Syrian peace talks kicked off in Switzerland with little hope that it could override clashing stances between key players, the Syrian regime and the opposition, whose presence on the same table for the first time in almost three years resembles the highlight of the conference, according to Al Jazeera.
Syrian information minister Omran al-Zoabi, said on Wednesday that President Bashar al-Assad will not step down, as demanded by some of the international powers seeking to end the country's protracted conflict.
"Assad isn't going," Omran al-Zoabi told journalists on the sidelines of UN-sponsored face-to-face peace talks in the Swiss resort of Montreux.
Syrian Foreign Minister Walid Muallem, who heads President Bashar al-Assad's delegation, and Ahmed Jabra, president of the opposition Syrian National Coalition exchanged accusations of treason and terrorism, each holding the other responsible for the violence that has killed more than 130,000 people and displaced millions more.
Muallem, who urged the international community to not interfere in internal affairs, said "whoever wants to speak for the Syrian people must not be a traitor," referring to opposition groups that have been battling the regime in demand for more rights and freedoms.
"They claim to represent the Syrian people. If you want to speak in the name of the Syrian people, you should not be traitors to the Syrian people, agents in the pay of enemies of the Syrian people," he said.
In response, Jabra said the opposition Syrian Free Army is "battling international mercenaries" brought in by Assad, naming Lebanese Hezbollah and al-Qaeda-linked Islamic State in Iraq and Levant.
"We are facing the terrorism of Assad who claims to be fighting terrorism," Jabra said, accusing the regime of killing 10,000 children since the war broke out in 2011.
UN Secretary-General Ban Ki-moon inaugurated the conference by outlining the efforts made – since the first round of Geneva talks took place about 18 months ago – to bring the rival sides together. Last minute developments could have derailed the meeting aimed at ending the crisis that is about to hit its third anniversary.
"The challenges before all of us are formidable, but your presence here raises hope," Ban said. "All Syrians are looking for a Syrian-led transition."
The peace talks are set to be based on a communique reached at the end of Geneva 1 talks , entailing a political transition plan to end a crisis that has killed many.
"Syrians must talk to each other again," Ban said, urging the international community to pressure both sides to reach agreements based on the Geneva 1 communique, and allow for the passage of humanitarian aid to harmed citizens.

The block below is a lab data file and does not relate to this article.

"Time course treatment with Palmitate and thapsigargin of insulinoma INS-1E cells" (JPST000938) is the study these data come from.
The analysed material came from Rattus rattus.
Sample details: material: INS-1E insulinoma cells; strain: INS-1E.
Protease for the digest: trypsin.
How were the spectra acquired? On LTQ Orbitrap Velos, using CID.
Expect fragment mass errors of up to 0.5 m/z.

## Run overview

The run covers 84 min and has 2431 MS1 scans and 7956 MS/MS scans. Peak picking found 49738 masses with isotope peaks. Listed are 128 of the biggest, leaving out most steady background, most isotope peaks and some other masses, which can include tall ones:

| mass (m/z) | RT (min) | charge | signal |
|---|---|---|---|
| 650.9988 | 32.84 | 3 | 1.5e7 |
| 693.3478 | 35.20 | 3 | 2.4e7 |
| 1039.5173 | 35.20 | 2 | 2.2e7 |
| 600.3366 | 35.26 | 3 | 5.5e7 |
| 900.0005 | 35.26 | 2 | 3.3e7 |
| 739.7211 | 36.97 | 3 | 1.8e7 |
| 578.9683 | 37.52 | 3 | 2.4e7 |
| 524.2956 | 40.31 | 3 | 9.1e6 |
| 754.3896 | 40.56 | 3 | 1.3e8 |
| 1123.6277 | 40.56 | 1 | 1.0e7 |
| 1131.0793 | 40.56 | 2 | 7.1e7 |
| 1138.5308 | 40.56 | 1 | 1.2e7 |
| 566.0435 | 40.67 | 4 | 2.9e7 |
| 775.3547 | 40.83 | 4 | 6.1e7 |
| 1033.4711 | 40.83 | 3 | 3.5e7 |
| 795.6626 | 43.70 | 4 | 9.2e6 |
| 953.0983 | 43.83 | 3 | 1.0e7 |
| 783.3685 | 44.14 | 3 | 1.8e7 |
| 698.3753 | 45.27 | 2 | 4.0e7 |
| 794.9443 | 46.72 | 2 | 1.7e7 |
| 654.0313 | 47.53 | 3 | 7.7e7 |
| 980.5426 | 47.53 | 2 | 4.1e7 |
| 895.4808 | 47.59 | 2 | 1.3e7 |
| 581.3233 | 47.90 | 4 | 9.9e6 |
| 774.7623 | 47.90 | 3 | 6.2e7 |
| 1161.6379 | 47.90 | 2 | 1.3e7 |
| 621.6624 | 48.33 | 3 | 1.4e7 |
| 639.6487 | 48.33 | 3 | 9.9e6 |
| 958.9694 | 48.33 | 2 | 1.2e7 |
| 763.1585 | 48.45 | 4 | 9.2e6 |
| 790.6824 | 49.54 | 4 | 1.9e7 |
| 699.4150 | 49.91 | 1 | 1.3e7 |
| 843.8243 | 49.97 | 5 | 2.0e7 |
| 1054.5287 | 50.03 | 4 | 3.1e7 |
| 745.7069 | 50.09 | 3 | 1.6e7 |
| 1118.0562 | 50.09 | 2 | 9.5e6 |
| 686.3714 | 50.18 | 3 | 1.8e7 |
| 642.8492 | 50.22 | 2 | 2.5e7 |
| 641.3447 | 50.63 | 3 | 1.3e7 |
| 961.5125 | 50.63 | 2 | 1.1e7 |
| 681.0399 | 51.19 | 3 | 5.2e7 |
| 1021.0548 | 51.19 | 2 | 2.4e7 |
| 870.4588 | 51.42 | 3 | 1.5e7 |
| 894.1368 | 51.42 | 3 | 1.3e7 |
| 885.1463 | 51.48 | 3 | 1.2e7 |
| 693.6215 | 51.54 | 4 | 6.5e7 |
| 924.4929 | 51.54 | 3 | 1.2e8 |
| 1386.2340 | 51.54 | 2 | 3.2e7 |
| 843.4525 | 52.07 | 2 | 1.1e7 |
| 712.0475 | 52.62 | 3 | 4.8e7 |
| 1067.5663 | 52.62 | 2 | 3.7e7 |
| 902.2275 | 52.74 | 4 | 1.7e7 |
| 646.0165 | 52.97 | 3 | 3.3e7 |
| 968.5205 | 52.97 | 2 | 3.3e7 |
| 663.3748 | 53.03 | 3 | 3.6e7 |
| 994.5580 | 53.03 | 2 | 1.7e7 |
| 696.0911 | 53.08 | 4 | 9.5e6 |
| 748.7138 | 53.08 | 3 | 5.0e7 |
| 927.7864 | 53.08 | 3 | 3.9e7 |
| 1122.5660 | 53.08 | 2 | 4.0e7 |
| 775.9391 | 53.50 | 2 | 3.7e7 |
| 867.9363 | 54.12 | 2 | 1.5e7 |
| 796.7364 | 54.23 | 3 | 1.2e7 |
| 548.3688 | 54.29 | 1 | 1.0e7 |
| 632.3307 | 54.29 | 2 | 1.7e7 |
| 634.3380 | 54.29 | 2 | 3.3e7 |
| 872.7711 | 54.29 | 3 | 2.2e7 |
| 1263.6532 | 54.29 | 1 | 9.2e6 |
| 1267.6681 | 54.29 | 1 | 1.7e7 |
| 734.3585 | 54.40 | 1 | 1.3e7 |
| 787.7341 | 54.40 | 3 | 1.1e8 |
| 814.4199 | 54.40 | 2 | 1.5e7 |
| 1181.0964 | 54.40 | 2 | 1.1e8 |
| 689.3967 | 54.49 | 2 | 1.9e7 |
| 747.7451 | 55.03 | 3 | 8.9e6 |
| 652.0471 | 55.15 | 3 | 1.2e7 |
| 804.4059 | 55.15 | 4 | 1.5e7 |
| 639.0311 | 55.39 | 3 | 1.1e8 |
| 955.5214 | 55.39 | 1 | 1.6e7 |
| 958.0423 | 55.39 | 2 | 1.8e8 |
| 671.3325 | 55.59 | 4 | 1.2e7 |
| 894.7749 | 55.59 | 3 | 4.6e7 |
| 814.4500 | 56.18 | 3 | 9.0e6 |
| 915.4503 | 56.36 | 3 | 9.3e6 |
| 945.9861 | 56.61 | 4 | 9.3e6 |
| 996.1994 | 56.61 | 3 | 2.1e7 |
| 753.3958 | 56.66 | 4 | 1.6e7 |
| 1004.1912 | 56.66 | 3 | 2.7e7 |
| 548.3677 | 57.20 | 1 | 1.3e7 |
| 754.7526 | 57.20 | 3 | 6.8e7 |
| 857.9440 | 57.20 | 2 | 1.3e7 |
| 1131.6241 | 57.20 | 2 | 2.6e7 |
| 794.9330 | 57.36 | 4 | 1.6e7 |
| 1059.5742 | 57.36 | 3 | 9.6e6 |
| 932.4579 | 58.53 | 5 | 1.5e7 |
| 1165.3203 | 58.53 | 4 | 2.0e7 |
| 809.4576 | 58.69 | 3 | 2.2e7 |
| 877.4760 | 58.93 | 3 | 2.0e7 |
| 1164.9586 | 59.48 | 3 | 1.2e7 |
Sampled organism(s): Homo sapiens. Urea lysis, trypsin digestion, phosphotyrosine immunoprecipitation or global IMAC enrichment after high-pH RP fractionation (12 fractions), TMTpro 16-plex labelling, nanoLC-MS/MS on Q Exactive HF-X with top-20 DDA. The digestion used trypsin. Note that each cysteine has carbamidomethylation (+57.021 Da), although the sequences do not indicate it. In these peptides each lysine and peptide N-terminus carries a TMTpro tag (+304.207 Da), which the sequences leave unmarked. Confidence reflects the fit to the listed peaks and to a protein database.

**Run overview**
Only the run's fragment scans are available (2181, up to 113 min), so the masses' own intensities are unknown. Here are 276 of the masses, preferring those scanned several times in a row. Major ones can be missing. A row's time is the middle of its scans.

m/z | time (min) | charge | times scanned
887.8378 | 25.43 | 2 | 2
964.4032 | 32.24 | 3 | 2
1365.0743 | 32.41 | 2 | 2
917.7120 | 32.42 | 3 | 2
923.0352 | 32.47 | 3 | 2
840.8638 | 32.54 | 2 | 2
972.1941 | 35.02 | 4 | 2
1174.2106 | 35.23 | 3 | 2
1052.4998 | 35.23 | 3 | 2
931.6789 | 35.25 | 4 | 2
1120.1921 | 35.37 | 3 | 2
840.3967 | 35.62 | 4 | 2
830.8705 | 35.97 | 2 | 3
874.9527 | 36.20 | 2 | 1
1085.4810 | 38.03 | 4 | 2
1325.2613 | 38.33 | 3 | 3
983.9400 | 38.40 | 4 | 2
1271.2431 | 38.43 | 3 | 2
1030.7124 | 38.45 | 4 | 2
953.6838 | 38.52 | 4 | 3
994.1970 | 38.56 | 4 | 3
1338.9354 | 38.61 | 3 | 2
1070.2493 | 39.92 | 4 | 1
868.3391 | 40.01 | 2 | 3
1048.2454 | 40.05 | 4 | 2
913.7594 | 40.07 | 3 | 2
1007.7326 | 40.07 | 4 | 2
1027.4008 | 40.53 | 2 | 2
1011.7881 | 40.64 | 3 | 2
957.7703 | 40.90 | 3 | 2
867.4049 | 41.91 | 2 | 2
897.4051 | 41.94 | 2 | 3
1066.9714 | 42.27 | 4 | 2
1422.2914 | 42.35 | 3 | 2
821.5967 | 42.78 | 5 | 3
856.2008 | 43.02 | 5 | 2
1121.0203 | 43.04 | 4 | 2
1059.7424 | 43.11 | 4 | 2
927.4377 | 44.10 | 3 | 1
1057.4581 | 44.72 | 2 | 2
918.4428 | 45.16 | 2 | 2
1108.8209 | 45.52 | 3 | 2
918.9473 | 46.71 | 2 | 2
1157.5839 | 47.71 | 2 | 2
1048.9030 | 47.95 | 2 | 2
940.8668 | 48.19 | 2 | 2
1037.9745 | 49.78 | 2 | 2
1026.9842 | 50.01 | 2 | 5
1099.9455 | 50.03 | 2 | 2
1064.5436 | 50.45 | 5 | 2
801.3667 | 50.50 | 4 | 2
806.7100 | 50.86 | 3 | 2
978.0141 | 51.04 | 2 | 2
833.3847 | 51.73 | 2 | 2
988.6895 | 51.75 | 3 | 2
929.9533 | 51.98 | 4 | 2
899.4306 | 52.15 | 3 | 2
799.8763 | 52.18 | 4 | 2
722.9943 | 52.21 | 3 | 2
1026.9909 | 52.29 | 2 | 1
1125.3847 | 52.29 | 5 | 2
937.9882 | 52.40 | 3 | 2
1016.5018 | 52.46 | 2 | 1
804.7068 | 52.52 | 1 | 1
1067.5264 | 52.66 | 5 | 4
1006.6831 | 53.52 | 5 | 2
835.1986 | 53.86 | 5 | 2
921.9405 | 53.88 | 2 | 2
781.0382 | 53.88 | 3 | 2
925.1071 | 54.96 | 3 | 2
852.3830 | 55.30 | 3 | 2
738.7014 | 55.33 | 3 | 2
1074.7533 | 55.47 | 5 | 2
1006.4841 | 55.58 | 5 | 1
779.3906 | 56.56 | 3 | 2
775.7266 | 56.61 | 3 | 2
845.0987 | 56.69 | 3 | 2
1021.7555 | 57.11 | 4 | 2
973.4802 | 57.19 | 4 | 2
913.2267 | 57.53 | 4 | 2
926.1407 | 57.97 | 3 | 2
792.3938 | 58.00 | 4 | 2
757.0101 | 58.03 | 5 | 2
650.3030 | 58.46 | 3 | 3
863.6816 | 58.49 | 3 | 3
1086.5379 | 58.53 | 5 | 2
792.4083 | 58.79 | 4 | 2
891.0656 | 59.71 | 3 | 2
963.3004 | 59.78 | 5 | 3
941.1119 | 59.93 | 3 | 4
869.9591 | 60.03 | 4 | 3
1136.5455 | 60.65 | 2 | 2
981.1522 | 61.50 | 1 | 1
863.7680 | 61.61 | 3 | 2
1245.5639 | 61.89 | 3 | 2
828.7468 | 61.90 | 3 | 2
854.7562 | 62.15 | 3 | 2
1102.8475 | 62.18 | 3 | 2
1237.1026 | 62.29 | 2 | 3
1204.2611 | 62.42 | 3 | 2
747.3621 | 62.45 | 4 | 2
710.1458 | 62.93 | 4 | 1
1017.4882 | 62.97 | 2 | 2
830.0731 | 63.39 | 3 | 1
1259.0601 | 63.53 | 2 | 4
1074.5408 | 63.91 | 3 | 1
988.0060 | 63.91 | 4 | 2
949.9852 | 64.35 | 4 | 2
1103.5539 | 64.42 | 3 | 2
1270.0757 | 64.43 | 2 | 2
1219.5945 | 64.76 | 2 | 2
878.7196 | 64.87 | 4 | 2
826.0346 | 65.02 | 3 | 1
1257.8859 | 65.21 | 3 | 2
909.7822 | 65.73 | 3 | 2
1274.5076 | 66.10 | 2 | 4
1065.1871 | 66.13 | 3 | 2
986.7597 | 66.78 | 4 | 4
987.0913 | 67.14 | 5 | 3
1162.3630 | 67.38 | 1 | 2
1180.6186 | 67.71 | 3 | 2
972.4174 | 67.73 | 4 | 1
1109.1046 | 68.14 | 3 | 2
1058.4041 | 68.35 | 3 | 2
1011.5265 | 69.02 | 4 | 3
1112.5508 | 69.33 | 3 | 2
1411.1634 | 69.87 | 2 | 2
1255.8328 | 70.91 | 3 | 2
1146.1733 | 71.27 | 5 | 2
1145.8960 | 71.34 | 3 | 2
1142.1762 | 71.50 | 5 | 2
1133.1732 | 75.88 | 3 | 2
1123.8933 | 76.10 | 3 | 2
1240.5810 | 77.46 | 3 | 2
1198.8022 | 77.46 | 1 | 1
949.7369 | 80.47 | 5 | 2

While the establishment of humanitarian corridors is a mutual ground between the rival parts, a political transition plan is not. President Bashar al-Assad and his foreign minister Walid Muallem have shown no intention of giving up or sharing power.
US Secretary of State John Kerry, however, said there was "no way" Assad to be part of the transition plan, and he could not regain legitimacy to govern. "The right to run a country does not come from bombs and missiles," he told the participants in the Swiss town of Montreux.
"The stubborn clinging to power of one man," Kerry said, is the only thing preventing the Geneva communique from creating peace.
Russian Foreign Minister Sergei Lavrov, whose country is a staunch supporter of the Assad regime, called for international forces to stop meddling in the country's affairs, saying that Syrians have the right to decide their own future.
"The negotiations will not be simple, they will not be quick," Lavrov told the conference.
The conference is attended by delegations from 40 countries.
Assad's FM bickers with Ban Ki-moon
Minister Muallem speech at the Geneva II peace talks on Wednesday ran on for 40 minutes, instead of the allotted seven minutes that he and each delegate attending the conference is allowed.
Muallem’s insistence to finish his speech resulted in a brief bickering episode with U.N. chief Ban Ki-moon, when he was asked at the 25th minute to wrap it up.
Muallem responded: "I've come all this way in the airplane to talk about Syria. Give me just few minutes," adding that he needs around 5-10 minutes to finish.
“I’m sorry to… can you wrap it up? You’ve spoken already more than 20 minutes,” Ban said.
“Mr. Secretary, you spoke 25 minutes, I came here after 12 hours in the airplane. I need a few minutes to end my speech. This is Syria,” Muallem added
“How much more do you have left?” Ban asked. Muallem replied: “I think, 5-10 minutes.”
“Oh no, no … I will give you another opportunity at the end to speak.”
“No, I can’t divide my speech. I must continue,” Muallem said, with Ban asking whether he can end the speech in two minutes. “I can’t promise you,” the minister replied.
“Then I’ll have to give the Syrian opposition the same time.”
“No, no. You live in New York, I live in Syria. I have the right to give the Syrian version [of the crisis] in this forum. After three years of suffering, this is my right.”
“Please refrain from any inflammatory remarks … which will not be constructive at this time,” Ban replied.
“You can have 2-3 minutes,” he added. Muallem replied, saying: “Ok, let me finish my speech. Another 20 minutes, no?”
To that, Ban allowed Muallem to end his speech – quickly.
But he later interrupted him again when the speech was nearing 30 minutes and Muallem said he would end his speech soon, adding “Syria always keeps its promises.”